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Larry Peterson - Straight Shots

PETERSON: Rare reversal based on flimsy grammar slipup excuse

Here’s the alternate reality we seem to be living in these days.

As David Remick wrote in the New Yorker, in the course of a single European journey, President Trump met with leaders of Western Europe and declared them “foes;” fractured long-standing military, economic and political alliances; and absolved Russia of its documented attempts to undermine the 2016 election.

And, that might not have been the most unbelievable memory of the week.

The televised “clarification” on Tuesday from the White House Cabinet Room was an incredible display of back-tracking.

Facing blistering bipartisan criticism after Monday’s press conference with Vladimir Putin in Helsinki, and no doubt pressured into damage control mode by his aides, President Trump walked back his comments from Monday that disparaged our intelligence services and their conclusion that the Russian Federation interfered in the 2016 election.

As he tried to clean up his self-inflicted mess, Trump had his head bowed as he laboriously read from a prepared statement. When he does that, he speaks with the reluctant tone of a child placed in the corner who’s ordered to repeat, “I promise not to steal cookies from the lunch line ...”

One can only surmise that advisers convinced our nation’s leader that it wasn’t a good idea to have clearly stated to the world: “I don’t see any reason why it would be Russia.”

He said Tuesday he meant to say “wouldn’t.” I imagine his handlers couldn’t come up with any better way to save face.

It reminded me of Bill Clinton rambling in front of a 1998 grand jury, “It depends upon what the meaning of the word is ... is.”

Support seems to be growing for a bill giving Congress the power to impose new sanctions on Russia if it interferes in the midterm elections. This comes after the U.S. Justice Department on Friday indicted 12 Russian agents accused of taking part in a hacking scheme intended to disrupt the U.S. election.

House Speaker Paul Ryan mentioned intelligence indicating that Russia has been known to do this around the world — in France, the Baltics. It’s all part of Russia’s attempt to delegitimize democracy, itself.

And, unlike the president, Ryan warned that Russia would do it again and must be stopped.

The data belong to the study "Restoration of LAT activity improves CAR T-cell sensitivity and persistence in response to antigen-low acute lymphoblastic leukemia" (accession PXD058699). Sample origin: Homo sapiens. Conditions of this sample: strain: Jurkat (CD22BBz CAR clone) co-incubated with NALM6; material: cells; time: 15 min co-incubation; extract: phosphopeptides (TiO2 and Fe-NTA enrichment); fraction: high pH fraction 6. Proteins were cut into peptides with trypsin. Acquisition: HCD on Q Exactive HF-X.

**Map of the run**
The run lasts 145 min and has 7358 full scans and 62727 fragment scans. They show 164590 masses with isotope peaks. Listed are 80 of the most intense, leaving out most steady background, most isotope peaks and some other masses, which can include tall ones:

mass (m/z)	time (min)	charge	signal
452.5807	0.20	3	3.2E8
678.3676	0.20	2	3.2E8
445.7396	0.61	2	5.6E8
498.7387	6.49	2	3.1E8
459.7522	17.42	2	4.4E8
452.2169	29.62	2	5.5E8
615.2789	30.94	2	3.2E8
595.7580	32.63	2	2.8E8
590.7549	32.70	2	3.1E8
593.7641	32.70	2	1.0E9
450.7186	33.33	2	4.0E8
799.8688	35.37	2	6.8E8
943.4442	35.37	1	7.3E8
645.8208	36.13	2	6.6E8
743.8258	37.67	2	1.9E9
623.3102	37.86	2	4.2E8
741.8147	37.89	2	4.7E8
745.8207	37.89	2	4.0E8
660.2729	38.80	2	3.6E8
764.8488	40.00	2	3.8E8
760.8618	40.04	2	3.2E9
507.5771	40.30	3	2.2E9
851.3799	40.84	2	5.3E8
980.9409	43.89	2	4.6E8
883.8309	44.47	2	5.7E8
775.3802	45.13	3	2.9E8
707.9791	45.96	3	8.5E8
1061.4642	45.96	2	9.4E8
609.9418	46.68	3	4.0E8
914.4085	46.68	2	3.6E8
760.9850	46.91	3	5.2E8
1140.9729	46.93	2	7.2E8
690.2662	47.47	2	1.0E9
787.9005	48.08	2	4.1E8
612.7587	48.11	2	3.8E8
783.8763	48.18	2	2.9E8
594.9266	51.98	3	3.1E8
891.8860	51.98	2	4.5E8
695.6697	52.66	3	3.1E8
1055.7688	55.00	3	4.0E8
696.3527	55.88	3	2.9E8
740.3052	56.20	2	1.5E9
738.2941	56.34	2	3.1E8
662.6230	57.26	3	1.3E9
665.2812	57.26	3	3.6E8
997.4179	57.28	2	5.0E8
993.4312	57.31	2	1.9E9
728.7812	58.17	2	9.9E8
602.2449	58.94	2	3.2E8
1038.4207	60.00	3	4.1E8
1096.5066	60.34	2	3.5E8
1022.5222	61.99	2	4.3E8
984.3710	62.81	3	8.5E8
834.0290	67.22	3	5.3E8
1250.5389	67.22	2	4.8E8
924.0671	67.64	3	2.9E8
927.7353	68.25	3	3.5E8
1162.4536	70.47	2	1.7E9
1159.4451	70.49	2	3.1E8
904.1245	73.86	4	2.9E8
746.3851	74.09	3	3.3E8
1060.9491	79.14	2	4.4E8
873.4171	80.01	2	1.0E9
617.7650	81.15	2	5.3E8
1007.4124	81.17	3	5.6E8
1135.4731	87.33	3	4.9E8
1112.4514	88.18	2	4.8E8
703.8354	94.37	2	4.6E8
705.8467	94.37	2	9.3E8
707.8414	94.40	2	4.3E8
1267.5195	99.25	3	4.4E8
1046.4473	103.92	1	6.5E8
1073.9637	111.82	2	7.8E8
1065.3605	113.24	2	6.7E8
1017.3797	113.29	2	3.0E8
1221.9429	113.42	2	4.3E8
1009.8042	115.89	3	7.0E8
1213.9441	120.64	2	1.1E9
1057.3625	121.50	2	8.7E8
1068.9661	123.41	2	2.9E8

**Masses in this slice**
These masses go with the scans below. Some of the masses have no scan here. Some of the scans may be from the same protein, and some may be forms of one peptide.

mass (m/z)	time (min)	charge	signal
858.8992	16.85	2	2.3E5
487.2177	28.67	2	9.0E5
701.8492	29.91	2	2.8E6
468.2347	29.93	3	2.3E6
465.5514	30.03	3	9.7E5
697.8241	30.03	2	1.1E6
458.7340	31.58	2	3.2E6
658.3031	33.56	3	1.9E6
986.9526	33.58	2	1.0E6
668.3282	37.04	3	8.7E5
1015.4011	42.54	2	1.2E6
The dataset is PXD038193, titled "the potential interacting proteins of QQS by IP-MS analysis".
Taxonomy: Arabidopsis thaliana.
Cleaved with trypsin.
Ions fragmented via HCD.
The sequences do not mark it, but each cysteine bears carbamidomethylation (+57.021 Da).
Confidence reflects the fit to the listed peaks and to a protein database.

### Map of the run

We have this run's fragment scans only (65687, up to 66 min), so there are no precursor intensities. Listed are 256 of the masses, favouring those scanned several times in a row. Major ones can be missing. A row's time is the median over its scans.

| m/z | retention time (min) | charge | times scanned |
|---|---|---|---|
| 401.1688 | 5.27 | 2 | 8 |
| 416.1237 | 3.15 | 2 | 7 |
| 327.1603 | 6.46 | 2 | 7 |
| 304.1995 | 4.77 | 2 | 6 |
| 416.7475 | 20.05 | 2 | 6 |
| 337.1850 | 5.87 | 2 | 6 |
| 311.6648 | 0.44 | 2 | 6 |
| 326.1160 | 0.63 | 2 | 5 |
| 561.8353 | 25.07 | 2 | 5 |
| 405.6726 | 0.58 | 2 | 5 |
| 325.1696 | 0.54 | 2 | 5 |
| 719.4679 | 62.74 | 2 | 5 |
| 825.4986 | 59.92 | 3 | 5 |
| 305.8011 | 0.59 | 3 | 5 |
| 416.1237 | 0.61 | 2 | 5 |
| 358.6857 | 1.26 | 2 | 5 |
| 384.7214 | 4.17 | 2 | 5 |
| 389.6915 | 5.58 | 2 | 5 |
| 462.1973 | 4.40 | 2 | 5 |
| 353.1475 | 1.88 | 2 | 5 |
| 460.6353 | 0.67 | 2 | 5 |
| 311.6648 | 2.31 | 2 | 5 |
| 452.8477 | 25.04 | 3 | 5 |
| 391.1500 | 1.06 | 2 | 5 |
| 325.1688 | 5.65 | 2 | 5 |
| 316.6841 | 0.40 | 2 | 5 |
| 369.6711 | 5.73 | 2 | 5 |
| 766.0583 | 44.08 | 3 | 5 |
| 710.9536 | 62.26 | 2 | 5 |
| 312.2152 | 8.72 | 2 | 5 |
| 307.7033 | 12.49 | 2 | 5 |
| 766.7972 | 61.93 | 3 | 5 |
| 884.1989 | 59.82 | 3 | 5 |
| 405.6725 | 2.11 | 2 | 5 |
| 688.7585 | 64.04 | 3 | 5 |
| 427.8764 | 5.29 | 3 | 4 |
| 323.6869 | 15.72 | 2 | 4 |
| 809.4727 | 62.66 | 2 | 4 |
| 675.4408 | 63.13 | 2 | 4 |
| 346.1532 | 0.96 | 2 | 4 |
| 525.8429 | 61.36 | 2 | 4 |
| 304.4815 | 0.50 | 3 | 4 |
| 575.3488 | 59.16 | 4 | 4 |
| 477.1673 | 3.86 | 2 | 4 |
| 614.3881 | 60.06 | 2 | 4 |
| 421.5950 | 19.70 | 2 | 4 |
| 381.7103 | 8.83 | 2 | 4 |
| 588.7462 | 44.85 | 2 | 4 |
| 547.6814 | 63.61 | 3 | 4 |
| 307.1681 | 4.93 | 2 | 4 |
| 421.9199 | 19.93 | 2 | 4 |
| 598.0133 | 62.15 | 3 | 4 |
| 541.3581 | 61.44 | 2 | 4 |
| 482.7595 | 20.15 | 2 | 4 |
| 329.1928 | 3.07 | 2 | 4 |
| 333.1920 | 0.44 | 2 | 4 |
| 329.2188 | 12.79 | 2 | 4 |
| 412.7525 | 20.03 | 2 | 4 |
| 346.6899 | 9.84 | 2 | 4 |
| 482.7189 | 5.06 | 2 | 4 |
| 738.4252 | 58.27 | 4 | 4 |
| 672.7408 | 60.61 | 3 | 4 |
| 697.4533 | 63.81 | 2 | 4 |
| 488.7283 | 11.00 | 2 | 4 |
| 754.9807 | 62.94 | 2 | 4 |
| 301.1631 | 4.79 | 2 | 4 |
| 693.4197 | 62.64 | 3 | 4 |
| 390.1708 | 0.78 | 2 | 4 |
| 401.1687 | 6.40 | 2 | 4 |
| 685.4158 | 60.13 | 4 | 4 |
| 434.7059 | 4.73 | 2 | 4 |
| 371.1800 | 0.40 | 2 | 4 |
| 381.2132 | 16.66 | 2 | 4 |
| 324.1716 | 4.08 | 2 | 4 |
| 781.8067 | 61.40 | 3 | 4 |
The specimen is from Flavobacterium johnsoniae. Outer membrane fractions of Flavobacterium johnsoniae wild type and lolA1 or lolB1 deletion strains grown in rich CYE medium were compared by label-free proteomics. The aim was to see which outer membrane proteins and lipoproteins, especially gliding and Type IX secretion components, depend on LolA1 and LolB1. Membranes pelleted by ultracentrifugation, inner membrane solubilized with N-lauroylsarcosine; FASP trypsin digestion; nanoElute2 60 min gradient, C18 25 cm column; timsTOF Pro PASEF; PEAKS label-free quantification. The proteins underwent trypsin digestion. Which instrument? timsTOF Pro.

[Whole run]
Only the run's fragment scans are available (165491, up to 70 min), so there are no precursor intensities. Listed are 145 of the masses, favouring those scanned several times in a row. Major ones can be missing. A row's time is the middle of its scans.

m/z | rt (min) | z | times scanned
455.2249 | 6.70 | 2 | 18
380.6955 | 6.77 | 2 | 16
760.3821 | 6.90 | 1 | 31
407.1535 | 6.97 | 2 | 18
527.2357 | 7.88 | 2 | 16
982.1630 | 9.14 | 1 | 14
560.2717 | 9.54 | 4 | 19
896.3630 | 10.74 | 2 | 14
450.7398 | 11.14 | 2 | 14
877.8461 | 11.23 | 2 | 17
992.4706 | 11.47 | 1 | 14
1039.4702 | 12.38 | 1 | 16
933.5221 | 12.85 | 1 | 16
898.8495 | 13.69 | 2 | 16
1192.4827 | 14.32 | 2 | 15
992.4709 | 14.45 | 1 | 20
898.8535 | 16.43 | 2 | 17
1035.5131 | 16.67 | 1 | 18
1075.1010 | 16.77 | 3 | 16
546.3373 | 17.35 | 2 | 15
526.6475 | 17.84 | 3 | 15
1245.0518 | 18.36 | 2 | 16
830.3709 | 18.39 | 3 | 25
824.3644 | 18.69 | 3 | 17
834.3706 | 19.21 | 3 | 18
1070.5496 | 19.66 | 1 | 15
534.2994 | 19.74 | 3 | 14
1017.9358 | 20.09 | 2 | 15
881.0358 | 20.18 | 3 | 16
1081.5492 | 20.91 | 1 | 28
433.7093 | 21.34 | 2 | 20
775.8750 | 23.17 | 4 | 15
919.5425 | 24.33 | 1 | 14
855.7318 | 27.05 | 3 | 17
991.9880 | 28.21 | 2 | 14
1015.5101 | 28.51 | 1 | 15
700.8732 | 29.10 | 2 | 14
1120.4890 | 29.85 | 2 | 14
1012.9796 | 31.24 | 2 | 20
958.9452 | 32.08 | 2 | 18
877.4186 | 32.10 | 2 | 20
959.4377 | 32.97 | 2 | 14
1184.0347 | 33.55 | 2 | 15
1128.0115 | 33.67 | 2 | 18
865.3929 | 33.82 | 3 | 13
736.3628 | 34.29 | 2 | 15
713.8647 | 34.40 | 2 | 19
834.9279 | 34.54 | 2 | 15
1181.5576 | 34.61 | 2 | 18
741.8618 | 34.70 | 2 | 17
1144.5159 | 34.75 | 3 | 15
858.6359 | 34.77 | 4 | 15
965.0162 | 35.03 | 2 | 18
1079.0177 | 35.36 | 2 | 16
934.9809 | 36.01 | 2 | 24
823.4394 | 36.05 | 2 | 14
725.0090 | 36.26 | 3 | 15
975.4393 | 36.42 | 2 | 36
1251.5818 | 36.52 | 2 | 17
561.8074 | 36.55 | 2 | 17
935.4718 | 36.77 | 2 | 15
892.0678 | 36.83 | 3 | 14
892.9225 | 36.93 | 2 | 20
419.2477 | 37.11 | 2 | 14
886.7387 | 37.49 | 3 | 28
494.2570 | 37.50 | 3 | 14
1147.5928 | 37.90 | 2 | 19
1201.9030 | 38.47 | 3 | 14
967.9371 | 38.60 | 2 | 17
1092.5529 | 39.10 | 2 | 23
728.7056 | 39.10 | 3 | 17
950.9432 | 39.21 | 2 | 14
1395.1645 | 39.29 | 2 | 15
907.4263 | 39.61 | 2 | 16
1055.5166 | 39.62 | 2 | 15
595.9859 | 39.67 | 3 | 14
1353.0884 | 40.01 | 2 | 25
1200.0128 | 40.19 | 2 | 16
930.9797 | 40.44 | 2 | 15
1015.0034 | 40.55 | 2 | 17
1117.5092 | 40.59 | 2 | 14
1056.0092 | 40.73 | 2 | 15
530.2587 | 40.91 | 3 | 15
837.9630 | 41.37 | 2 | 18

There’s been much speculation about Russia “having something” on Trump that makes him cozy up to them. But, I really think it simply comes down to this: our president is so insecure that he can’t distinguish the difference between collusion and Russian interference. You can admit there is meddling, but that doesn’t have to mean it undermines his election.

Yet, admitting there was meddling, in his mind, does undermine the outcome. He’s too egocentric to allow himself to admit there was influence because it diminishes the glory from his great victory.

It may not be anything more than that. A lot of us aren’t saying the meddling changed the outcome — heck, James Comey did his share there — but heaven forbid anyone even have a chance to consider that it did.

To their credit, Iowa Republican Senators Joni Ernst and Chuck Grassley commented late Monday about their disappointment in the Finland press conference. Grassley said the charges in Friday’s indictments “strike at the core of our democracy” and that the president missed an opportunity for a show of strength when he appeared to accept Putin’s denial of interference.

By now, we all know that Trump lacks in talking deep specifics of any issue, so I wonder if Sen. Ernst really believed what she was saying in the following statement.

“I hope that President Trump, today, delivered a strong message behind closed doors that Russia will continue to be punished for their illegal annexation of Ukraine in 2014, their abhorrent support for the murderous Bashar al-Assad regime in Syria and their aggressive actions in U.S. domestic policy,” Ernst said. “I am also hopeful President Trump discussed Russia’s role in the Balkans, as Iowa’s sister state, Kosovo, continues to be threatened by Russia’s hybrid warfare tactics in Serbia.”

Really, you think the conversation strolled down those avenues? Precision is not part of Trump’s repertoire.

After the summit, Trump only mentioned how Putin “spoke strongly.” He had the same assessment of Kim Jong-un. As George Will noted in a column Wednesday, Trump seems to have a weak man’s banal fascination with “strong” and powerful men. Oppressive despots, in other words.

Will says Trump hangs his hat on his perceived image by his base that he’s a business genius who built an empire on his own, and will translate those “skills” to a vibrant American economy. (Meanwhile, the tariffs are crippling the nation’s agriculture community.)

Will says Trump fears making his tax returns public, so he can hang on to the “tacky charisma of wealth.” That would evaporate if his tax returns revealed that he has lied about his wealth, too. It’s his image kryptonite.

So, now what?

Stay tuned, because it’s interesting that cameras at Tuesday’s walk-back statement showed a crossed out sentence in the prepared statement about “bringing the perpetrators who attacked the United States to justice.”

On Wednesday, Sarah Sanders seemed to be in backtrack mode again, after it appeared Trump said, “No,” when asked by a reporter if Russia was still targeting the United States. She said he was saying “no” to answering questions.

Meanwhile, Dan Coats, director of national intelligence, issued a statement Monday about Russia’s ongoing, pervasive efforts to undermine our democracy through cyberattacks.

The stakes seem a little high for our national leaders to not be on the same page.

Contact the writer:

Twitter: @larrypeterson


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